Parents in school districts across the country have taken to raising funds to help cover school supplies, maintain programs, and even save teachers’ jobs that are being cut by financially-strapped school districts, according to The Seattle Times.
In the Tacoma, Wash. school district, parents of kindergarteners at Lowell Elementary raised $16,000 in order to save the jobs of three teacher’s aides. Meanwhile, in New York City, parent groups raised enough money to hire 200 teachers and aides this past year.
Despite its good intentions, however, parent fundraising has its drawbacks.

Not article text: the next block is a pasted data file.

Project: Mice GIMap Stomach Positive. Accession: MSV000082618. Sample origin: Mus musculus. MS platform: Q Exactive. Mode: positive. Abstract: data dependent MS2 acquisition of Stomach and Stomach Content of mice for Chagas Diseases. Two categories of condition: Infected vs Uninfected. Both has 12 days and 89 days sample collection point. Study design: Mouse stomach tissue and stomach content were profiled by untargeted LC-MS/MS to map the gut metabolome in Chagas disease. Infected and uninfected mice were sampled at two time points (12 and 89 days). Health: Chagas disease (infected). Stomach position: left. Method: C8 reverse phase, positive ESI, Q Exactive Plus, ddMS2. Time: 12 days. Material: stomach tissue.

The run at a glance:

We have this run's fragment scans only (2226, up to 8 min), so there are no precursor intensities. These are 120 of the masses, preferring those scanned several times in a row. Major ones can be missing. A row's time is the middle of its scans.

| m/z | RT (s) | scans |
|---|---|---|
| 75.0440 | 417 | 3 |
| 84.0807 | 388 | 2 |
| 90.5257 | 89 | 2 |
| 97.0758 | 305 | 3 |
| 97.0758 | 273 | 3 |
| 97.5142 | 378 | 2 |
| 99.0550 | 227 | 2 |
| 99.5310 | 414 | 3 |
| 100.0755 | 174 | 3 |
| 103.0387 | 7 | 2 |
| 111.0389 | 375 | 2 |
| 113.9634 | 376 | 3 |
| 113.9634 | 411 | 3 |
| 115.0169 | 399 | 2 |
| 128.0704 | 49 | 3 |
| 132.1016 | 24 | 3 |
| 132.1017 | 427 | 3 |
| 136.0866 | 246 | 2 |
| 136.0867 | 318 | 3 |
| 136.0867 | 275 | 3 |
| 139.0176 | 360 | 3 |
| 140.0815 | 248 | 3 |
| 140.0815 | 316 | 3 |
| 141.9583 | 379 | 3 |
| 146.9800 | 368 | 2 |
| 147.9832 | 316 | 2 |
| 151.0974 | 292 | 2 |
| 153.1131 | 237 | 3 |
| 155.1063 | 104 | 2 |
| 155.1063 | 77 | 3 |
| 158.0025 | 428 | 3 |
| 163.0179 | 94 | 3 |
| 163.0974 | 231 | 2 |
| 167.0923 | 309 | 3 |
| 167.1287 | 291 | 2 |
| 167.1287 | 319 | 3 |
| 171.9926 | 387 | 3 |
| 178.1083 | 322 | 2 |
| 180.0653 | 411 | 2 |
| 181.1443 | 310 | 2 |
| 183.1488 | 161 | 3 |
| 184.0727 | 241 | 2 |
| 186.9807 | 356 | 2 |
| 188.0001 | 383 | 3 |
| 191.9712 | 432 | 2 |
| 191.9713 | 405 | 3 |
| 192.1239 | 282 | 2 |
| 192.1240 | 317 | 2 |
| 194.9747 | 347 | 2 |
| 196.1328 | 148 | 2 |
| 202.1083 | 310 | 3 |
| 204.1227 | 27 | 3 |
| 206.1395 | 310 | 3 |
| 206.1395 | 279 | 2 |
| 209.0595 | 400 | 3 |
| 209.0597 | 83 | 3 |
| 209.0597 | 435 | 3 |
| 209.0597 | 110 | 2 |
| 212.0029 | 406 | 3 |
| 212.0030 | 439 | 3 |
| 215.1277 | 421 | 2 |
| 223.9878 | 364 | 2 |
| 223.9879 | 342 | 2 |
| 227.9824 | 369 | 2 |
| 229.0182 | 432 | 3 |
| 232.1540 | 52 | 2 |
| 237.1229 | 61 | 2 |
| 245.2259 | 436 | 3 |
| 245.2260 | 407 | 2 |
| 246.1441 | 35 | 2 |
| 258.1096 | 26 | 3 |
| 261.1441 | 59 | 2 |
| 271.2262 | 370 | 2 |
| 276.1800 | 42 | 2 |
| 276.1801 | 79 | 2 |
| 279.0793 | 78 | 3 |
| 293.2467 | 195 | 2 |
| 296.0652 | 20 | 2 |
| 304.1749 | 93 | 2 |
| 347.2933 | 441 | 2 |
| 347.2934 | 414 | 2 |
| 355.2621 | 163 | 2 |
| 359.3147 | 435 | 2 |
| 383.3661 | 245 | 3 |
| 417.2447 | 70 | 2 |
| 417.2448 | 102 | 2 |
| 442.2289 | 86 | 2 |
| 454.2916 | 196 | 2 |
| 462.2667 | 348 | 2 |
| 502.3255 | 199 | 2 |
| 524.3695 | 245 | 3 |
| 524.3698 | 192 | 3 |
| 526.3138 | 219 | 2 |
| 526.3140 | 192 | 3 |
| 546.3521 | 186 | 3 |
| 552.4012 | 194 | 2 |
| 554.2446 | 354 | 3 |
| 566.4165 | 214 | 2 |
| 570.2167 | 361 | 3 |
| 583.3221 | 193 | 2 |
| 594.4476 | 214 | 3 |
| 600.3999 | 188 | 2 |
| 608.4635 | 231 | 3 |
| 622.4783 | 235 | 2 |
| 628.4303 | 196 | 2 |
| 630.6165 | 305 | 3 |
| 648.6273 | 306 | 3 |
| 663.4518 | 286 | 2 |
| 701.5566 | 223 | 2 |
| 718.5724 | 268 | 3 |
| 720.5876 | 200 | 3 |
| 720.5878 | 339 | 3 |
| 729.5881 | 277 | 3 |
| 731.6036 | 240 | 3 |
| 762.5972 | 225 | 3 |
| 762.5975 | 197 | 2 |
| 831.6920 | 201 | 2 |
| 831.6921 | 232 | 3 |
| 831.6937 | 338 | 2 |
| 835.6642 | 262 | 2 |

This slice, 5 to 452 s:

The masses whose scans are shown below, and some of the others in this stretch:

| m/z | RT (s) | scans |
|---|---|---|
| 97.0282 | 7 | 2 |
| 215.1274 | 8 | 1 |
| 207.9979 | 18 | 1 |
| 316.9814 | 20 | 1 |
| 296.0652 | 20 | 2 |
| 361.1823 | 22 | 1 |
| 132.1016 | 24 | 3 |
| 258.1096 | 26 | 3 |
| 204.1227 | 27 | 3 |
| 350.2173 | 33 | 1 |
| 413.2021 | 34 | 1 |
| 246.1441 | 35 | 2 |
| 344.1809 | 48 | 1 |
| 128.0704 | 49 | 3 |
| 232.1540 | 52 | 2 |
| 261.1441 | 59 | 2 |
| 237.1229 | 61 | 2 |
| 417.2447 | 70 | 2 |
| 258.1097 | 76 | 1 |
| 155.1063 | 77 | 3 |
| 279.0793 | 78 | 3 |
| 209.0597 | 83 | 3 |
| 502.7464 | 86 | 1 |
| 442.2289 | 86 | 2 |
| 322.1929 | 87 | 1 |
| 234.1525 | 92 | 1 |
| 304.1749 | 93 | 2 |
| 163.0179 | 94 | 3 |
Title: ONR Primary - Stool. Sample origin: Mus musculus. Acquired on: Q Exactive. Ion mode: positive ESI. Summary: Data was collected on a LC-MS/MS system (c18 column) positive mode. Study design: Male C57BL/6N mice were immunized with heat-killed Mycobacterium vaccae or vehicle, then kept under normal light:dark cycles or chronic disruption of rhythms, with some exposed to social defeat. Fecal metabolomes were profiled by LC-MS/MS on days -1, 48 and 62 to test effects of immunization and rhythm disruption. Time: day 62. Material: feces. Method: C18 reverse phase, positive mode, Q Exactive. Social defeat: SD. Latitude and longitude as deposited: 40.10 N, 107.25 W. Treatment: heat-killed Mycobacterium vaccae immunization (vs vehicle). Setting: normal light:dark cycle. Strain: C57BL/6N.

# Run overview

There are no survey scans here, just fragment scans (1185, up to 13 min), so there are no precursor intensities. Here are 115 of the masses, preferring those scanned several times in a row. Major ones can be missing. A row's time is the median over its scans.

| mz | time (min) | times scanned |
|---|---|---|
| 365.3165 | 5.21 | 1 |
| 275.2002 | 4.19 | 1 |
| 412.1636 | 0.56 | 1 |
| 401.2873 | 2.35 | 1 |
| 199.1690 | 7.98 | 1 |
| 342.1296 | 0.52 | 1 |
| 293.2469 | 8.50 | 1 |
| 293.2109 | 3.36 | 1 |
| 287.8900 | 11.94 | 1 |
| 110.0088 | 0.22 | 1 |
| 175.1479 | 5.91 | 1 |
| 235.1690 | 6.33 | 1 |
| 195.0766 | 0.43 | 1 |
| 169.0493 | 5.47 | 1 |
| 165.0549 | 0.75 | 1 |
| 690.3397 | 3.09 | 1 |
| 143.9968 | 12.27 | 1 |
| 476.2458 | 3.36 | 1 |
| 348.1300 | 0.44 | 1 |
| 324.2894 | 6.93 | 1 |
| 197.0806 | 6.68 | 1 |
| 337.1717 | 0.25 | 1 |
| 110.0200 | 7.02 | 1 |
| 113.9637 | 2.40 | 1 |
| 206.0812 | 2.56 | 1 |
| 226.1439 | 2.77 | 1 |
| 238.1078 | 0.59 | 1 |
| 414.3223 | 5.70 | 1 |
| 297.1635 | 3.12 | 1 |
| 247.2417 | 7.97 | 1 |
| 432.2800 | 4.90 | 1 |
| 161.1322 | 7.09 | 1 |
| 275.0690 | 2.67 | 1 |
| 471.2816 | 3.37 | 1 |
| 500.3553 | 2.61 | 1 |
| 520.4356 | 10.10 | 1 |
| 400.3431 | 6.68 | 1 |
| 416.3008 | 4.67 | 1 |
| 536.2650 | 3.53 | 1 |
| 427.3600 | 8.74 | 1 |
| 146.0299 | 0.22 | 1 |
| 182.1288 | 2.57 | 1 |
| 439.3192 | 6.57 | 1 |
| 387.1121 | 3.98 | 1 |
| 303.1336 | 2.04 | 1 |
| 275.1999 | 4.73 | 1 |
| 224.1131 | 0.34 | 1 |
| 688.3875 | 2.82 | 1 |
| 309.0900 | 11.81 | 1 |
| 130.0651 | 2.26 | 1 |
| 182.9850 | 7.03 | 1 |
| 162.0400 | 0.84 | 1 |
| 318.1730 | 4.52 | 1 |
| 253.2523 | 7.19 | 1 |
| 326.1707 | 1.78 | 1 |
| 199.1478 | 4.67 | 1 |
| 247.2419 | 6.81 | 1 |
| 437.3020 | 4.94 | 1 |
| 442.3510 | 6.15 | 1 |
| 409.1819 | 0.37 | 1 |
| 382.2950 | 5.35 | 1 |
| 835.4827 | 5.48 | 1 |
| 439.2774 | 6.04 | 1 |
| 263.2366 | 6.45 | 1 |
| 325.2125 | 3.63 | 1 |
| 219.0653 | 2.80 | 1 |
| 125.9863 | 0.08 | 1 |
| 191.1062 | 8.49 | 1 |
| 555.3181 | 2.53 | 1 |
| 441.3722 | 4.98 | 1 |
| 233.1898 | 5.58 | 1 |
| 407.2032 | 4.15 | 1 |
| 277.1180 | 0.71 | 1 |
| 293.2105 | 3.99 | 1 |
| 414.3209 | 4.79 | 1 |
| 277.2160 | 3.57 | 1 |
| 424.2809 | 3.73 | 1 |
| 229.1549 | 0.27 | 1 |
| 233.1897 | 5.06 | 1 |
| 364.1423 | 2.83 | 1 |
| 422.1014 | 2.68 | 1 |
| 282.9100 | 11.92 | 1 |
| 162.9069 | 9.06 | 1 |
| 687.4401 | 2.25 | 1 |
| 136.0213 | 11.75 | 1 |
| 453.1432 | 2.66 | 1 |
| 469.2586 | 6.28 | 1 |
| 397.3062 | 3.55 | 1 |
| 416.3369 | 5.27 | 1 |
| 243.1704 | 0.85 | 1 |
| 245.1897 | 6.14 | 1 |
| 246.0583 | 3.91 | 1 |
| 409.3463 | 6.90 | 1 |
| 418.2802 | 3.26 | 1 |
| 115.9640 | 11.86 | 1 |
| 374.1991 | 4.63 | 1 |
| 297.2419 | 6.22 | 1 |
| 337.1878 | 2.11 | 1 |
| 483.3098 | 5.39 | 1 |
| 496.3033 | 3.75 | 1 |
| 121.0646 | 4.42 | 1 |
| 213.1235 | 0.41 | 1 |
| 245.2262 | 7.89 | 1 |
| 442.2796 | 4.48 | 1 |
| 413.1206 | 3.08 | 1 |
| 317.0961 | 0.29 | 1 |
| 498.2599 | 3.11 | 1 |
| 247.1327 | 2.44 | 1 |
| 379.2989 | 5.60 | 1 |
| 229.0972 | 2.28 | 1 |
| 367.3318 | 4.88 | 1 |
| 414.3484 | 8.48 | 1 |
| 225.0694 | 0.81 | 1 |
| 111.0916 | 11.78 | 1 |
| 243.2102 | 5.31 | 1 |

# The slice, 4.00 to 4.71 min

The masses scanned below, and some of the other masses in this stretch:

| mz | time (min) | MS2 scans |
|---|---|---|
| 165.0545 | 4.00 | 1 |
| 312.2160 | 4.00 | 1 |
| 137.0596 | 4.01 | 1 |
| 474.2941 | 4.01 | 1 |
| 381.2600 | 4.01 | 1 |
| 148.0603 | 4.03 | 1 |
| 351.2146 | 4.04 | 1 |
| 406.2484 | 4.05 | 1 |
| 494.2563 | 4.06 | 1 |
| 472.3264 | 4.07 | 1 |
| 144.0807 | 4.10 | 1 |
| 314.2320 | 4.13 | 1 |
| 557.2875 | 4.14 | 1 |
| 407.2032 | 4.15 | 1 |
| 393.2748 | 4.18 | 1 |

Some observers worry that it can widen the gap between rich and poor school systems, shortchanging schools with primarily low-income families who can’t afford to contribute to the schools. Additionally, the national Parent Teacher Association fears that school systems may become dependent on parents fundraising for teacher salaries and therefore encourages groups to get involved in lobbying state lawmakers instead.
“It is commendable that parents are so dedicated to quality education for every student that they raise money to pay for teachers and other necessary resources,” said Bill Raabe, director of collective bargaining for the National Education Association. “Yet it is deplorable that any group has to raise money to fund basic resources we know students need to succeed.”
A version of this news article first appeared in the Web Watch blog.